Of the more than 9 million households within the state of Texas, 22 percent have incomes less than $25,000 and 16 percent have incomes more than $125,000. In every region of the state, nearly 18 percent of the households have average incomes between $50,000 and $75,000. Household income within the Upper East Region was significantly lower than the state, with only 27.6 percent of the region’s households having average incomes exceeding $75,000 versus 36.3 percent for the state (Exhibit 2).

The Upper East Region’s total population is 14.5 percent Hispanic – more than 24 percentage points lower than Hispanics’ 38.6 percent share of the state population (Exhibit 3). Non-Hispanic blacks represent 15.2 percent of the region’s population – 3.6 percentage points higher than the state average of 11.6 percent.

Exhibit 2: Upper East Region and Texas Household Income

Exhibit 2: Household Income Percentile, Upper East Region vs. Texas
Income Level Upper East Region State Total
less than $25,000 27.4% 22.2%
$25,000 to $50,000 27.1% 23.6%
$50,000 to $75,000 17.8% 17.8%
$75,000 to $125,000 17.9% 20.2%
more than $125,000 9.7% 16.1%

Source: U.S. Census Bureau

Exhibit 3: Upper East Region and Texas Population by Race and Ethnicity

Population by Race and Ethnicity, Upper East Region vs. Texas
Race and Ethnicity Upper East Region State Total
Hispanic 14.5% 38.6%
Black (not Hispanic) 15.2% 11.6%
White (not Hispanic) 67.4% 43.4%
Other 2.9% 6.3%

Source: U.S. Census Bureau

Jobs and Wages

In 2017, the Upper East Region accounted for 3.5 percent of the state’s total employment. The region’s employment increased by more than 2 percent, from 2007 to 2017. Employment in the Tyler MSA increased more than 10 percent over the same period (Exhibit 4). About 25 percent of the region’s total jobs are in the Tyler MSA.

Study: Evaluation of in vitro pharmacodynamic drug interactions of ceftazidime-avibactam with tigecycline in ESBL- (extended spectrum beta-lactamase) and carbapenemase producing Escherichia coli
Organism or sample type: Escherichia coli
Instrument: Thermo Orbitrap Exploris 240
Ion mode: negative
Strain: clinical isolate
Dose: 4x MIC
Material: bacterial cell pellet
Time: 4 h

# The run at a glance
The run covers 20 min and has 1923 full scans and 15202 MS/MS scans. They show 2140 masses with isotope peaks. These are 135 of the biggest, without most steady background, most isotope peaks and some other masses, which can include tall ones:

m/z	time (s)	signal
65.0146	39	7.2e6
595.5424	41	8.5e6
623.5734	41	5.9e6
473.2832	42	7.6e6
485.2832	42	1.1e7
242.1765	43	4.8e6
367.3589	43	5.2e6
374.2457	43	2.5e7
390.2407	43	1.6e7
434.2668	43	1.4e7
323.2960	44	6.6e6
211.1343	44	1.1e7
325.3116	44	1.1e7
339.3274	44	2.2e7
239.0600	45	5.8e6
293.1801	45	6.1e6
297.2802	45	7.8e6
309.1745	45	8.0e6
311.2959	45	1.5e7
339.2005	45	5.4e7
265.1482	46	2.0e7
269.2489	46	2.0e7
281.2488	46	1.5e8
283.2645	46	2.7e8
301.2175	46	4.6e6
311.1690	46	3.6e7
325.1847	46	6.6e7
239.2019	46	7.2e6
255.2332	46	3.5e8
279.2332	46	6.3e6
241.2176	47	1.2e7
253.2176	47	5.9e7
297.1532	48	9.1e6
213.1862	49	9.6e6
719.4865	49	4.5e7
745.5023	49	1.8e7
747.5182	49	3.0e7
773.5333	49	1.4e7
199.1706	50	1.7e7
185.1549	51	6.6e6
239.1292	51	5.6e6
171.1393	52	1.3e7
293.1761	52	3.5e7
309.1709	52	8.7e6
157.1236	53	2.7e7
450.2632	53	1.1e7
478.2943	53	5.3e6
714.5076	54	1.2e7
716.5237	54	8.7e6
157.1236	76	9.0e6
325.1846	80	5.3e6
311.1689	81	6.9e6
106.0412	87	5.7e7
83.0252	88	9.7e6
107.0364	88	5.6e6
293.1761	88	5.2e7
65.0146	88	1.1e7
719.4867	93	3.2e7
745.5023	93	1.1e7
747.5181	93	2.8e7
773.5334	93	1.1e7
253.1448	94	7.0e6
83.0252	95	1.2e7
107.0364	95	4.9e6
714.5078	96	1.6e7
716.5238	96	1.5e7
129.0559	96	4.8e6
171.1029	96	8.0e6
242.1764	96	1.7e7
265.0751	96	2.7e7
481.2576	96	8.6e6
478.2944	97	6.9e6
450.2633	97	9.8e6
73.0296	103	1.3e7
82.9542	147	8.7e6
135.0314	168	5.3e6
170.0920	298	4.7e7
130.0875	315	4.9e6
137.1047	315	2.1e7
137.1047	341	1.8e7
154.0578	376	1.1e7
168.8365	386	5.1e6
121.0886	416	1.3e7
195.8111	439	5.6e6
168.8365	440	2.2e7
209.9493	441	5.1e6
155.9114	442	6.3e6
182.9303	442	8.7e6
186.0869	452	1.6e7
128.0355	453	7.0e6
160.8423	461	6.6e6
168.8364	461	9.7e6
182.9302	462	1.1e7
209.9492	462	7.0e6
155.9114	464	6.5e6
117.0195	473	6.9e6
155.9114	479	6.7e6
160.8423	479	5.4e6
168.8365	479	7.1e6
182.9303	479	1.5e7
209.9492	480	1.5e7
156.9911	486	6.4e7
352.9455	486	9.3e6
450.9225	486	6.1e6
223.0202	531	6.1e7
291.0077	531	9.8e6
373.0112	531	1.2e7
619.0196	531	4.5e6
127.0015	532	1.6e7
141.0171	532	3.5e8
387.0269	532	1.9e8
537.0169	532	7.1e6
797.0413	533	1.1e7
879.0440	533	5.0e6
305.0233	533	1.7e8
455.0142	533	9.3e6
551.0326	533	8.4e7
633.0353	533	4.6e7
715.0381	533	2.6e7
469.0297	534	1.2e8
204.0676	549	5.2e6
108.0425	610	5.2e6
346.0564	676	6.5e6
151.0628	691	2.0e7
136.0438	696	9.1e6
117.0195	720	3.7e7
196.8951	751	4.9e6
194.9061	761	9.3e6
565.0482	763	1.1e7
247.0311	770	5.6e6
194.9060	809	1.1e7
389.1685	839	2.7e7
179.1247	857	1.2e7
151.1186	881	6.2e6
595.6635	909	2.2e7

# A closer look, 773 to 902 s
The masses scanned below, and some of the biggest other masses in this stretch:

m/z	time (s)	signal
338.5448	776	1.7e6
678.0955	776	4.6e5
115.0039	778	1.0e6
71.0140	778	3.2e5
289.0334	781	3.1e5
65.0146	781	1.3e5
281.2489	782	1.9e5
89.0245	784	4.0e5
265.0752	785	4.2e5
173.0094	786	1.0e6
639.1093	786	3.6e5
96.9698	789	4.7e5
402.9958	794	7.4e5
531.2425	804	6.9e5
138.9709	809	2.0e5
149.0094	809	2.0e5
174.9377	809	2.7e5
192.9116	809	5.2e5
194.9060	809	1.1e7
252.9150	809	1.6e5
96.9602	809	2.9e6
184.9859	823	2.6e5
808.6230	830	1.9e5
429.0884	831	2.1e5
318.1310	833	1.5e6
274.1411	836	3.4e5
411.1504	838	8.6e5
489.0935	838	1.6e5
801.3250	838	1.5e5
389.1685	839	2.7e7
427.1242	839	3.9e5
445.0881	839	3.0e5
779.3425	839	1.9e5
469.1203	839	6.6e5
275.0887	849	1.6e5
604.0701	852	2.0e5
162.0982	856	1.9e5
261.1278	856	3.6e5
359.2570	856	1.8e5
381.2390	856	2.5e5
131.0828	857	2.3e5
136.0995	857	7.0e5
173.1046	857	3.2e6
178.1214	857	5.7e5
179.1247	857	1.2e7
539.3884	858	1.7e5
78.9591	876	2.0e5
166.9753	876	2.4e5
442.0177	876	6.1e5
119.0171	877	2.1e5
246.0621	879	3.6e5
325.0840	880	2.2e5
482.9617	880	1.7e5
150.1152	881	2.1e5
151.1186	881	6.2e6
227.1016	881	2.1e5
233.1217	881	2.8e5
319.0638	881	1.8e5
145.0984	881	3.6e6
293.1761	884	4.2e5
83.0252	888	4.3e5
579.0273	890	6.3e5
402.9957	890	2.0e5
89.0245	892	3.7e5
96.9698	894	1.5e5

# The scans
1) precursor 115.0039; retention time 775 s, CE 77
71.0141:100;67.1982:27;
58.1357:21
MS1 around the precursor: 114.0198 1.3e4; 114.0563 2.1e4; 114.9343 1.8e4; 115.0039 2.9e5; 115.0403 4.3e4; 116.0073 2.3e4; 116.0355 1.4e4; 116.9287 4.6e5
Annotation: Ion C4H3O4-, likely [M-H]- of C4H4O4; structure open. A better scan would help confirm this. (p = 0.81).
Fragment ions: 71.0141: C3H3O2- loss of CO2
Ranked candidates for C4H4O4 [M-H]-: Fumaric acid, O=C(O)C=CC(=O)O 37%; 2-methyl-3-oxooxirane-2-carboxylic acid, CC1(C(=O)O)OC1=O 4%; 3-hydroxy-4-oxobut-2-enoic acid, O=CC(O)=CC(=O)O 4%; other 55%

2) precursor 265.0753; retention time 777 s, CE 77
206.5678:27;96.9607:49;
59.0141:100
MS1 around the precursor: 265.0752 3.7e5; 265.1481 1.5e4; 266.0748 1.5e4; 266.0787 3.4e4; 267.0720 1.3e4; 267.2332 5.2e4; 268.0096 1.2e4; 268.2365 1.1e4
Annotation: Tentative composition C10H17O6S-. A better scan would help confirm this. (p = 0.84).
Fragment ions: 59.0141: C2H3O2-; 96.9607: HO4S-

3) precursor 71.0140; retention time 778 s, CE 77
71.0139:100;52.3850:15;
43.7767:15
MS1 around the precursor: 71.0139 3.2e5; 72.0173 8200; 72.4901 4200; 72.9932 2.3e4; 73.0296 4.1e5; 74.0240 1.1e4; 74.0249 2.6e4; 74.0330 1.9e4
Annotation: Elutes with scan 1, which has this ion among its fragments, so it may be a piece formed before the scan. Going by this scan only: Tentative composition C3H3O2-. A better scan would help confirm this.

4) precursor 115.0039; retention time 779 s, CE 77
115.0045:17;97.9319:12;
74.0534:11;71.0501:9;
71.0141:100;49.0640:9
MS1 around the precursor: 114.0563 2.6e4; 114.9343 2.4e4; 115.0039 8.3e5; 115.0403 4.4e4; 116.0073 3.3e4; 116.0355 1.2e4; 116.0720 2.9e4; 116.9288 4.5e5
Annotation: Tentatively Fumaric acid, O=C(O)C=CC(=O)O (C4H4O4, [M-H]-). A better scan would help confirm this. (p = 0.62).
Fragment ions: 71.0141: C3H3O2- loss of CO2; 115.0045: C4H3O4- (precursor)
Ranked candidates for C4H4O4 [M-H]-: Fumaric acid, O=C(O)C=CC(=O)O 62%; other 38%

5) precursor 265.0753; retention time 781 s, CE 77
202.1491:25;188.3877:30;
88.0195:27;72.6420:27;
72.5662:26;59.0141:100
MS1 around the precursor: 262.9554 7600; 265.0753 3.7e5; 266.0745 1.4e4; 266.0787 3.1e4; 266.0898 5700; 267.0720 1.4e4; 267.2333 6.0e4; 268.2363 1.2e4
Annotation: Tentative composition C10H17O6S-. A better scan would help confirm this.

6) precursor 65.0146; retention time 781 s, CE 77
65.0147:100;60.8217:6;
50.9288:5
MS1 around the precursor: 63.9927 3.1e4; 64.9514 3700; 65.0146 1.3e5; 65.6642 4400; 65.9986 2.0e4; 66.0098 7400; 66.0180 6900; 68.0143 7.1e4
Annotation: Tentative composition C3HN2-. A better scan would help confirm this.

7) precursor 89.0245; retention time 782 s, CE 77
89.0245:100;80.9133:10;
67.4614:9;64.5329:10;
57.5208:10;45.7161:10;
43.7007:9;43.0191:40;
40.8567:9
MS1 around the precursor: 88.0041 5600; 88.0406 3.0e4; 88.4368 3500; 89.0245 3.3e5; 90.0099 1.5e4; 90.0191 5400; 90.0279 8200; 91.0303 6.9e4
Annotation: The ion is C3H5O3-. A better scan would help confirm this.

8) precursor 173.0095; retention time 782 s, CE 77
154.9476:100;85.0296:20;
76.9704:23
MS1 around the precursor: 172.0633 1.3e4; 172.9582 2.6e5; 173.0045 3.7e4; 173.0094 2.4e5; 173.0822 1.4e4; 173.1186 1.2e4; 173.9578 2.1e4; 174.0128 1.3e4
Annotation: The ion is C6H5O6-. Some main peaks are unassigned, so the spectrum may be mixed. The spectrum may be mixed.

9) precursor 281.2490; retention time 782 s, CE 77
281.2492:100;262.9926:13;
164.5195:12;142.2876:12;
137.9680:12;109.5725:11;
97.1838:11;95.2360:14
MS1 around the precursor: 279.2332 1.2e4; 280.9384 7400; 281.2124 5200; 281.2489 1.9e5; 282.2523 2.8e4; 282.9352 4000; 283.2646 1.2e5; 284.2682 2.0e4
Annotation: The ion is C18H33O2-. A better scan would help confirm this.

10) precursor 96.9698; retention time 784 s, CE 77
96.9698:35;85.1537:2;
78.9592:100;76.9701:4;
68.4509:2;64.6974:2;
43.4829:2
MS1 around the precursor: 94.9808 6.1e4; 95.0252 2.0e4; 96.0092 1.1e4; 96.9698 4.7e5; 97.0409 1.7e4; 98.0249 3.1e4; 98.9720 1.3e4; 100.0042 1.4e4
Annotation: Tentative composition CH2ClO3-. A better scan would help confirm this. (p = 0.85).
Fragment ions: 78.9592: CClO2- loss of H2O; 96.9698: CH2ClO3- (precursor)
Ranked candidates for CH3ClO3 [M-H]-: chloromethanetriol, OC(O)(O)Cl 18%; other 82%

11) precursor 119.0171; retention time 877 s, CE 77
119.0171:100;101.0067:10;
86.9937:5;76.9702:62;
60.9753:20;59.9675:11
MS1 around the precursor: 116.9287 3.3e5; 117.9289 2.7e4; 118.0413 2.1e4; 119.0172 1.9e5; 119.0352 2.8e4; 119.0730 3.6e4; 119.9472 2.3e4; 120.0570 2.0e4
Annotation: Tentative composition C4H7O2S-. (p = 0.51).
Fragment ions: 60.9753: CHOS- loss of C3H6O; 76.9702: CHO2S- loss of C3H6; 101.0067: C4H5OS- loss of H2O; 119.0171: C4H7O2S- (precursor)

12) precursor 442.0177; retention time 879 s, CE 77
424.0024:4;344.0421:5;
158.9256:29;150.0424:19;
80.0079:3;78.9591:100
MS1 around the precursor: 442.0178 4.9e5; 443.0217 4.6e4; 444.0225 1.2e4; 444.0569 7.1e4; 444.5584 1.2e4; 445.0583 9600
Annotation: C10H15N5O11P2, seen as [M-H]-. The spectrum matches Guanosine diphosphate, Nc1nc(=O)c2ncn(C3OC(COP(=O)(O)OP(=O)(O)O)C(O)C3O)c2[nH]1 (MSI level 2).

Exhibit 4: Upper East Region Employment, 2007 to 2017
Area Number of Jobs, 2017 Change in Jobs from 2007 Percent Change
Tyler MSA 102,411 9,533 10.3%
Upper East Region 416,547 9,362 2.3%
Texas 12,011,078 1,779,177 17.4%
United States 143,860,846 8,495,037 6.3%

Note: The above figures include private and public sector employees with the exception of active duty military personnel, railroad employees, religious institution employees and the self-employed.

Sources: JobsEQ and Bureau of Labor Statistics

The average wage in the Upper East Region was $41,868 in 2017, well below the average wage of the state and nation. From 2007 to 2017, individual wage growth in the region was lower than individual wage growth at the state and national levels during the same period (Exhibit 5).

Adjusted for inflation, individual wages in the Upper East Region increased about 3 percent during this period. Within the region, the Tyler MSA average wage was slightly higher than the region.

Exhibit 5: Upper East Region Wage Trends, 2007 to 2017
Area Average Wage, 2017 Change in Wages from 2007 Nominal Rate of Change, 2007 to 2017 Real Rate of Change,* 2007 to 2017
Tyler MSA $44,331 $7,147 19.2% 0.8%
Upper East Region $41,868 $7,433 21.6% 2.8%
Texas $55,801 $11,106 24.9% 5.6%
United States $55,375 $10,917 24.6% 5.4%

* The constant or “real” rate adjusts average wages for the effects of inflation in the value of a particular base year. According to the Bureau of Labor Statistics, prices in 2017 are 18.22 percent higher than prices in 2007.